In Memory of Mary Kaye Olsen
Mars Global Surveyor Program Manager
NASA Headquarters, Washington DC
Mary Kaye died suddenly, at the age of only 37, a couple of weeks before
the launch of Mars Global Surveyor. Her name was painted on the gantry
and a seat full of flowers was kept for her in the launch viewing area.
Who I Am
As the Mars Global Surveyor program manager, I am officially responsible
for "program formulation, external advocacy, establishing policy, defining
the objectives and requirements, allocating resources and assessing performance
of the project." But really, my job is to try to facilitate the work of
a superb group of managers, engineers, scientists and technicians at the
Jet Propulsion Laboratory (JPL), who, working with Lockheed Martin Astronautics
(LMA) in Denver, Colorado, are building and will operate the Mars Global
My Career Journey
My background does not readily lend itself to managing space programs.
When I was growing up I wanted to be an oceanographer. I took as many
math and science courses as my small high school offered to prepare myself
for college. But my family has a long history of military service and
I felt it was my duty to serve my country also.
I applied to several colleges in Hawaii, Rhode Island and Texas for
oceanography programs. Texas A&M was doubly intriguing; I applied for
an ROTC scholarship there, as well as to the oceanographic program. I
also applied to the U.S. Naval Academy. I was accepted at all of them!
The unique opportunity to attend the Academy stood out so I accepted an
appointment there. I took a lot of math, science and engineering courses,
and graduated in 1981 as an Ensign in the U.S. Navy with a Bachelor of
Science degree. I was stationed in Guam, where I forecast typhoons; in
Monterey California, where I worked with global climate models; on a deep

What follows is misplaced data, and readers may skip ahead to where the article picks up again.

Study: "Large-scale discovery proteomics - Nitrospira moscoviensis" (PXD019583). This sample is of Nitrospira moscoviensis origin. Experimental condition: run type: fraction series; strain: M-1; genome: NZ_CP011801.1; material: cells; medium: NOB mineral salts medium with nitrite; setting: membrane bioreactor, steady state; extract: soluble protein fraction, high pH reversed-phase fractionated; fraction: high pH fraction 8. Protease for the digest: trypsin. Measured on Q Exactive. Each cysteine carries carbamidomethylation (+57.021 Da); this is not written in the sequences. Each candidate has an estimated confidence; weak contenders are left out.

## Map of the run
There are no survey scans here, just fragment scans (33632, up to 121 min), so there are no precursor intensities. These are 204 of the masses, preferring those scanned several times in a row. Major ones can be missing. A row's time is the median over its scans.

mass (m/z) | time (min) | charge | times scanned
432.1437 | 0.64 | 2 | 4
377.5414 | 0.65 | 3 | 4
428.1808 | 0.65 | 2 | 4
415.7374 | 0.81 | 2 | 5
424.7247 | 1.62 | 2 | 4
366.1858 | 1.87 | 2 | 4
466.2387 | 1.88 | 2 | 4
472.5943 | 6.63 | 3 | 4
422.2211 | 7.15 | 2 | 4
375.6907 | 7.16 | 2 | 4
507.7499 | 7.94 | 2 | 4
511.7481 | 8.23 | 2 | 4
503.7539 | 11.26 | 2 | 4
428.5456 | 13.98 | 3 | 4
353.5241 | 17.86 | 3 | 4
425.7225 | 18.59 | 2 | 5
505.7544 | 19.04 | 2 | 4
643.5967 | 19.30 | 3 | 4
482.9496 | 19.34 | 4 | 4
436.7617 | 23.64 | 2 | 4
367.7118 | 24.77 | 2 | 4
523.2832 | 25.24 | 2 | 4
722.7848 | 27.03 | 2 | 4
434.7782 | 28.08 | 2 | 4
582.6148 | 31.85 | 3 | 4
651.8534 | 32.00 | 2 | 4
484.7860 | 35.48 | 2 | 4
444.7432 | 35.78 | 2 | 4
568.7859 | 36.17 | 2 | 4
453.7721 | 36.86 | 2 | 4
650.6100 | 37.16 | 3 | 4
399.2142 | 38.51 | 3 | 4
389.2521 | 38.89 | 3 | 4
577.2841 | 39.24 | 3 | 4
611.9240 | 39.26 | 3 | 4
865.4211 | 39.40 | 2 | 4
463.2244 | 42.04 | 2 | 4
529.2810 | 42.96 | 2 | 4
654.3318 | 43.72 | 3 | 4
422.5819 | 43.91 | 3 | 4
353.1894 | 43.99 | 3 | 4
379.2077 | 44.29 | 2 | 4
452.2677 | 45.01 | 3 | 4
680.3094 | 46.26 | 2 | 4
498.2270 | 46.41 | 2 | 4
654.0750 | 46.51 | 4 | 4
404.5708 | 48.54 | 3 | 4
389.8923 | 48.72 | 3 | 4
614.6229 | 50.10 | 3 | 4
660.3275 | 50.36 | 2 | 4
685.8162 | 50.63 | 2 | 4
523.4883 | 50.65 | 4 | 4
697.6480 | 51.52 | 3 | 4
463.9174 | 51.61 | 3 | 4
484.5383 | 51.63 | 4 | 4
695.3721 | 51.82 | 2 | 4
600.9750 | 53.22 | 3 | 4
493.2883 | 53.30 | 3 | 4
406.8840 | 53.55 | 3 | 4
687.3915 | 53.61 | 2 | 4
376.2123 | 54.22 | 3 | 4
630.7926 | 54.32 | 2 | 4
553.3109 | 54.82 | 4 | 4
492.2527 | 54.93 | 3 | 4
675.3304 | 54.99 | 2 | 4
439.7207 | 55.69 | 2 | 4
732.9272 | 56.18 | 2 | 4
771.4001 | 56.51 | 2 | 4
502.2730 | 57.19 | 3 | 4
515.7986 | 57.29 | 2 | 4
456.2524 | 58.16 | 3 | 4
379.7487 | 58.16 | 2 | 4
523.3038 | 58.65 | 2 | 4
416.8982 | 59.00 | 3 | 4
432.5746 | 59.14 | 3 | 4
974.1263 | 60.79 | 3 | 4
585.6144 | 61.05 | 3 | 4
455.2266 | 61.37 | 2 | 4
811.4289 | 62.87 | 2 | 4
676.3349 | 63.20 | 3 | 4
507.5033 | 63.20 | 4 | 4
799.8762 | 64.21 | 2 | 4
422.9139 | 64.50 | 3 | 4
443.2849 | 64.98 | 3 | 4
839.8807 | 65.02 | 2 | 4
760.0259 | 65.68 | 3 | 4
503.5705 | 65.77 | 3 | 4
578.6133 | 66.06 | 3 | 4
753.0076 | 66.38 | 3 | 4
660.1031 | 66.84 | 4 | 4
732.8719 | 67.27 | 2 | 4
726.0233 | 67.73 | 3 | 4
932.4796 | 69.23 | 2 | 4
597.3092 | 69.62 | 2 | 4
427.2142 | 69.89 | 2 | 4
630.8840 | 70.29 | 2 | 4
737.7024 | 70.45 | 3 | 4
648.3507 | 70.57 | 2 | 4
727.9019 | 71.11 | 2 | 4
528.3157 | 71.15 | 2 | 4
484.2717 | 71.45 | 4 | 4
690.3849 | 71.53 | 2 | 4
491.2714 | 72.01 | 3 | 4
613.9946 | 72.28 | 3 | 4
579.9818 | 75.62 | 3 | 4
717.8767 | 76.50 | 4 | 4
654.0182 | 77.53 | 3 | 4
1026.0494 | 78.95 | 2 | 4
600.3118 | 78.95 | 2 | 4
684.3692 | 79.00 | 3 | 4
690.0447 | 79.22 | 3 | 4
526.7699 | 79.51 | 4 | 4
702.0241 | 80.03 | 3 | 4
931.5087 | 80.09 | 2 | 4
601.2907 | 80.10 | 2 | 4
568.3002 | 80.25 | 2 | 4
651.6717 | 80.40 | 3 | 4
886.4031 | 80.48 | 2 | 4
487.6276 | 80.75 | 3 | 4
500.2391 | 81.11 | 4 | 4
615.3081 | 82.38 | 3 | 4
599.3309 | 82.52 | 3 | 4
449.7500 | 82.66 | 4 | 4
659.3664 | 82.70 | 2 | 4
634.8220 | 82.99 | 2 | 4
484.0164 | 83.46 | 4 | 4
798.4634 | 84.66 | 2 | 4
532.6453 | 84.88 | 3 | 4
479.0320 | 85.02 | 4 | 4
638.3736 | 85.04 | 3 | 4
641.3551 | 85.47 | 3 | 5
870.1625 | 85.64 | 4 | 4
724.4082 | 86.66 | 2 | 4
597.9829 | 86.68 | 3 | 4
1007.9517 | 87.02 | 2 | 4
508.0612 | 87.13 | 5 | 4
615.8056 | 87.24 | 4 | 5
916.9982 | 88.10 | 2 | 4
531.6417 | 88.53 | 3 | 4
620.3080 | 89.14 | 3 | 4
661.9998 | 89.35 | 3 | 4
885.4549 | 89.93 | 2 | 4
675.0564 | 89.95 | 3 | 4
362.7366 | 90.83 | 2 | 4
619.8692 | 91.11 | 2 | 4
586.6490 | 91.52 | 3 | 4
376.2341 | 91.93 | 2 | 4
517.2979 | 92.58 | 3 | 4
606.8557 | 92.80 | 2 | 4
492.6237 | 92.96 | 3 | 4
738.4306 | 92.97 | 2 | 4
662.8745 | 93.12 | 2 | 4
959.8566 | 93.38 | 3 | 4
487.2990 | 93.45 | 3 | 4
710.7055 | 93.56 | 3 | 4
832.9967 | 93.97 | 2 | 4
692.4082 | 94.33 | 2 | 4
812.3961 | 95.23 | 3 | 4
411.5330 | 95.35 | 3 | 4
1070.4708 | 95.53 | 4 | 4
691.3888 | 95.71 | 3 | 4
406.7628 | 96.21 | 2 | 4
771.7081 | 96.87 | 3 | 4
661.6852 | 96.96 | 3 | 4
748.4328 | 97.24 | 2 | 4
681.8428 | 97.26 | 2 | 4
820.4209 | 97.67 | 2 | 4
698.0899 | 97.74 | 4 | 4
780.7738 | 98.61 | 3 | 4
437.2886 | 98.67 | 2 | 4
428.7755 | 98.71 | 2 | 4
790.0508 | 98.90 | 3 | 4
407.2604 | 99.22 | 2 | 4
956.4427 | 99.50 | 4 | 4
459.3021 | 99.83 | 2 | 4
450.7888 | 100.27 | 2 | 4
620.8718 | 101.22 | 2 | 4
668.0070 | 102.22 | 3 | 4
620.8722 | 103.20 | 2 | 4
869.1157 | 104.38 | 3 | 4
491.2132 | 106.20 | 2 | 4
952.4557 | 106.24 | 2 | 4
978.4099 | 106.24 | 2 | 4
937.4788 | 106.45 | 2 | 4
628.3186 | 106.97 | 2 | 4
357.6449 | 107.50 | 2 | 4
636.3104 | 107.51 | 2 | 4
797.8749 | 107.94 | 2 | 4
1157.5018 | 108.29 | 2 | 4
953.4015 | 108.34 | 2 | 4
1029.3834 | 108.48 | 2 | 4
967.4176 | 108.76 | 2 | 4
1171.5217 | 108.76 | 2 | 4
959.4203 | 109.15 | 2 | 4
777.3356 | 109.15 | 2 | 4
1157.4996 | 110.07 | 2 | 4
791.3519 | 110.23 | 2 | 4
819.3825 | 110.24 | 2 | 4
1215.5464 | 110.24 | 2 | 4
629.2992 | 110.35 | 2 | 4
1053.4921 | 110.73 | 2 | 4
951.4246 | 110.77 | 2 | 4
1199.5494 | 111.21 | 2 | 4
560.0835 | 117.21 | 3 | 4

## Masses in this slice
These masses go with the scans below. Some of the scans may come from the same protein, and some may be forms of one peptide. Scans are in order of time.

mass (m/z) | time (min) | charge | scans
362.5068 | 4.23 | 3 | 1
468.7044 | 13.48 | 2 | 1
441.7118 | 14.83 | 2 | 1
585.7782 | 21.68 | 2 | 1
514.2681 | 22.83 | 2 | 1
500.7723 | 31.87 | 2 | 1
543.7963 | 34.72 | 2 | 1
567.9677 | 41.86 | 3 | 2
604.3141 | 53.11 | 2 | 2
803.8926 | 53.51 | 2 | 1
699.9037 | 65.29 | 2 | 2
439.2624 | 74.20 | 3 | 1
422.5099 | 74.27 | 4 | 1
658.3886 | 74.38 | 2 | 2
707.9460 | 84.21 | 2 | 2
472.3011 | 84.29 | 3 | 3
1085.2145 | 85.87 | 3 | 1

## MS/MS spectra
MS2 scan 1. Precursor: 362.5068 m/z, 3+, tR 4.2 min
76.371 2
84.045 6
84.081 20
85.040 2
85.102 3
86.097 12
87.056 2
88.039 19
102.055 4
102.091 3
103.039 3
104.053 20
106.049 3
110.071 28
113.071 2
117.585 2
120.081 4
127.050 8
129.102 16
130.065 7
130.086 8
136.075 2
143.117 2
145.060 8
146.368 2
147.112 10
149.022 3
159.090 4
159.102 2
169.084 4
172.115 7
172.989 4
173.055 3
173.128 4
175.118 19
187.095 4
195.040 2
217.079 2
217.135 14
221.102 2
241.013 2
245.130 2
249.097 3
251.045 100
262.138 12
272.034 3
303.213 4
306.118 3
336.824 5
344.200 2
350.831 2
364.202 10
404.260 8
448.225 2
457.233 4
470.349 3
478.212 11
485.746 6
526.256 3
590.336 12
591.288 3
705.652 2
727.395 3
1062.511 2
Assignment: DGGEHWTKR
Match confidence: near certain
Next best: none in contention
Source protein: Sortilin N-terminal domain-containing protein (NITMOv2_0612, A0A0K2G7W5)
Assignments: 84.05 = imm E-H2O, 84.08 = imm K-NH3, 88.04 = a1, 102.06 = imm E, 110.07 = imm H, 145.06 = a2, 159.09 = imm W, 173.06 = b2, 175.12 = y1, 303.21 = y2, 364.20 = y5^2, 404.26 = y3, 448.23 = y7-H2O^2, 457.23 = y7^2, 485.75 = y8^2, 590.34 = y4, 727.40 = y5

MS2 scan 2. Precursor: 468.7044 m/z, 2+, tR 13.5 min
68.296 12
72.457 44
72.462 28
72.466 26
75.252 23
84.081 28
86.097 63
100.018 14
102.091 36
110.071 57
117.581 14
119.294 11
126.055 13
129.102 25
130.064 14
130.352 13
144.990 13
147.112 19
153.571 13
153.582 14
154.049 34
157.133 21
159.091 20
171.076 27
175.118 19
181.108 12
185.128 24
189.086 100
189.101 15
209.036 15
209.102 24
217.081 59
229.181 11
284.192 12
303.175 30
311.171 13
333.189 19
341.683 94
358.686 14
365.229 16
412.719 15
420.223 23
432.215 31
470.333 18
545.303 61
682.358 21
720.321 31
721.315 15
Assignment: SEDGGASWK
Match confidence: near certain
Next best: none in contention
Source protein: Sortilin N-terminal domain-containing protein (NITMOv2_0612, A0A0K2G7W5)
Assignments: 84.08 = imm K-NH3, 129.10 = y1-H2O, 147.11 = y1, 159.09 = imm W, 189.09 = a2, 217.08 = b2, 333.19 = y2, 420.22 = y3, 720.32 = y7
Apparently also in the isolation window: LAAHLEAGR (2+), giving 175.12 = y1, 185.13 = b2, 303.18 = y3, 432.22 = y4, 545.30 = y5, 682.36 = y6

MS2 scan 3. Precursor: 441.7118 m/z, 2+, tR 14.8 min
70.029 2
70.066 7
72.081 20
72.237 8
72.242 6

ocean survey ship, where we did bottom surveys in both the Atlantic and
Pacific Oceans (we went through the Panama Canal!!); and in San Diego,
where I worked in a field office for the Defense Mapping Agency (DMA,
now part of NIMA). While I was stationed in San Diego, I went to night
school and got my M.S. degree in Systems Management at USC. When I left
active duty in 1988, I moved straight to Washington DC to work for DMA
as a civilian.
So, what does all this have to do with NASA and Mars?! Absolutely nothing,
directly. The math, science and engineering background, however, was very
I applied for a program analyst position at NASA Headquarters in 1991.
After a few years analyzing the budget and schedule/cost performance of
many different space science programs, I started to get bored. One of
my supervisors gave me the opportunity to move into the program management
area. I assisted the person who was then managing the Mars Observer mission.
After Mars Observer was lost, I moved into the management of several smaller
Discovery-class missions: the Near Earth Asteroid Rendezvous and the Mars
Pathfinder mission. When Congress allowed NASA to start the Mars Surveyor
Program, I was fortunate enough to be selected to manage the first mission
in that series, the Mars Global Surveyor.
Why I Like My Job
The job required a lot of on-the-job training, extra classes and seminars,
but boy, is it worth it!! The best part of my job is working closely with
the real experts at JPL and LMA. You can learn so much if you just listen
and ask questions. And let's face it, working with the team building the
next Mars orbiter is about as neat a job as anyone could imagine!
I spend quite a bit of time on travel, to JPL and other sites for project
reviews, or participation in study teams. I also am now the acting resource
manager for NASA's Office of Space Science, so I am doing two jobs now,
which really keeps me busy!
I'm married to a communications/electrical engineer who works for a
consulting company, and we don't have any children. I do have two very
spoiled cats, named Bug and Ashburn, and just spent a weekend looking
for a horse to buy. I love to go horseback riding, and I've started sailing
competitively again this summer (something I did while in college and
in the Navy). My husband builds and flies remote-control airplanes. I
grew up in upstate New York, but now live in Reston, Virginia; near enough
to downtown DC to commute to work every day but far enough in the country
that the deer eat my flowers all summer!
I would like to stay with NASA the next several years to see how the
"New NASA" shakes out, and see all the new missions on the drawing board
actually fly. Once I decide to leave, we will probably move further west
in Virginia, so I can have my horse on my own property, and I will probably
work for one of the small spacecraft companies in the region.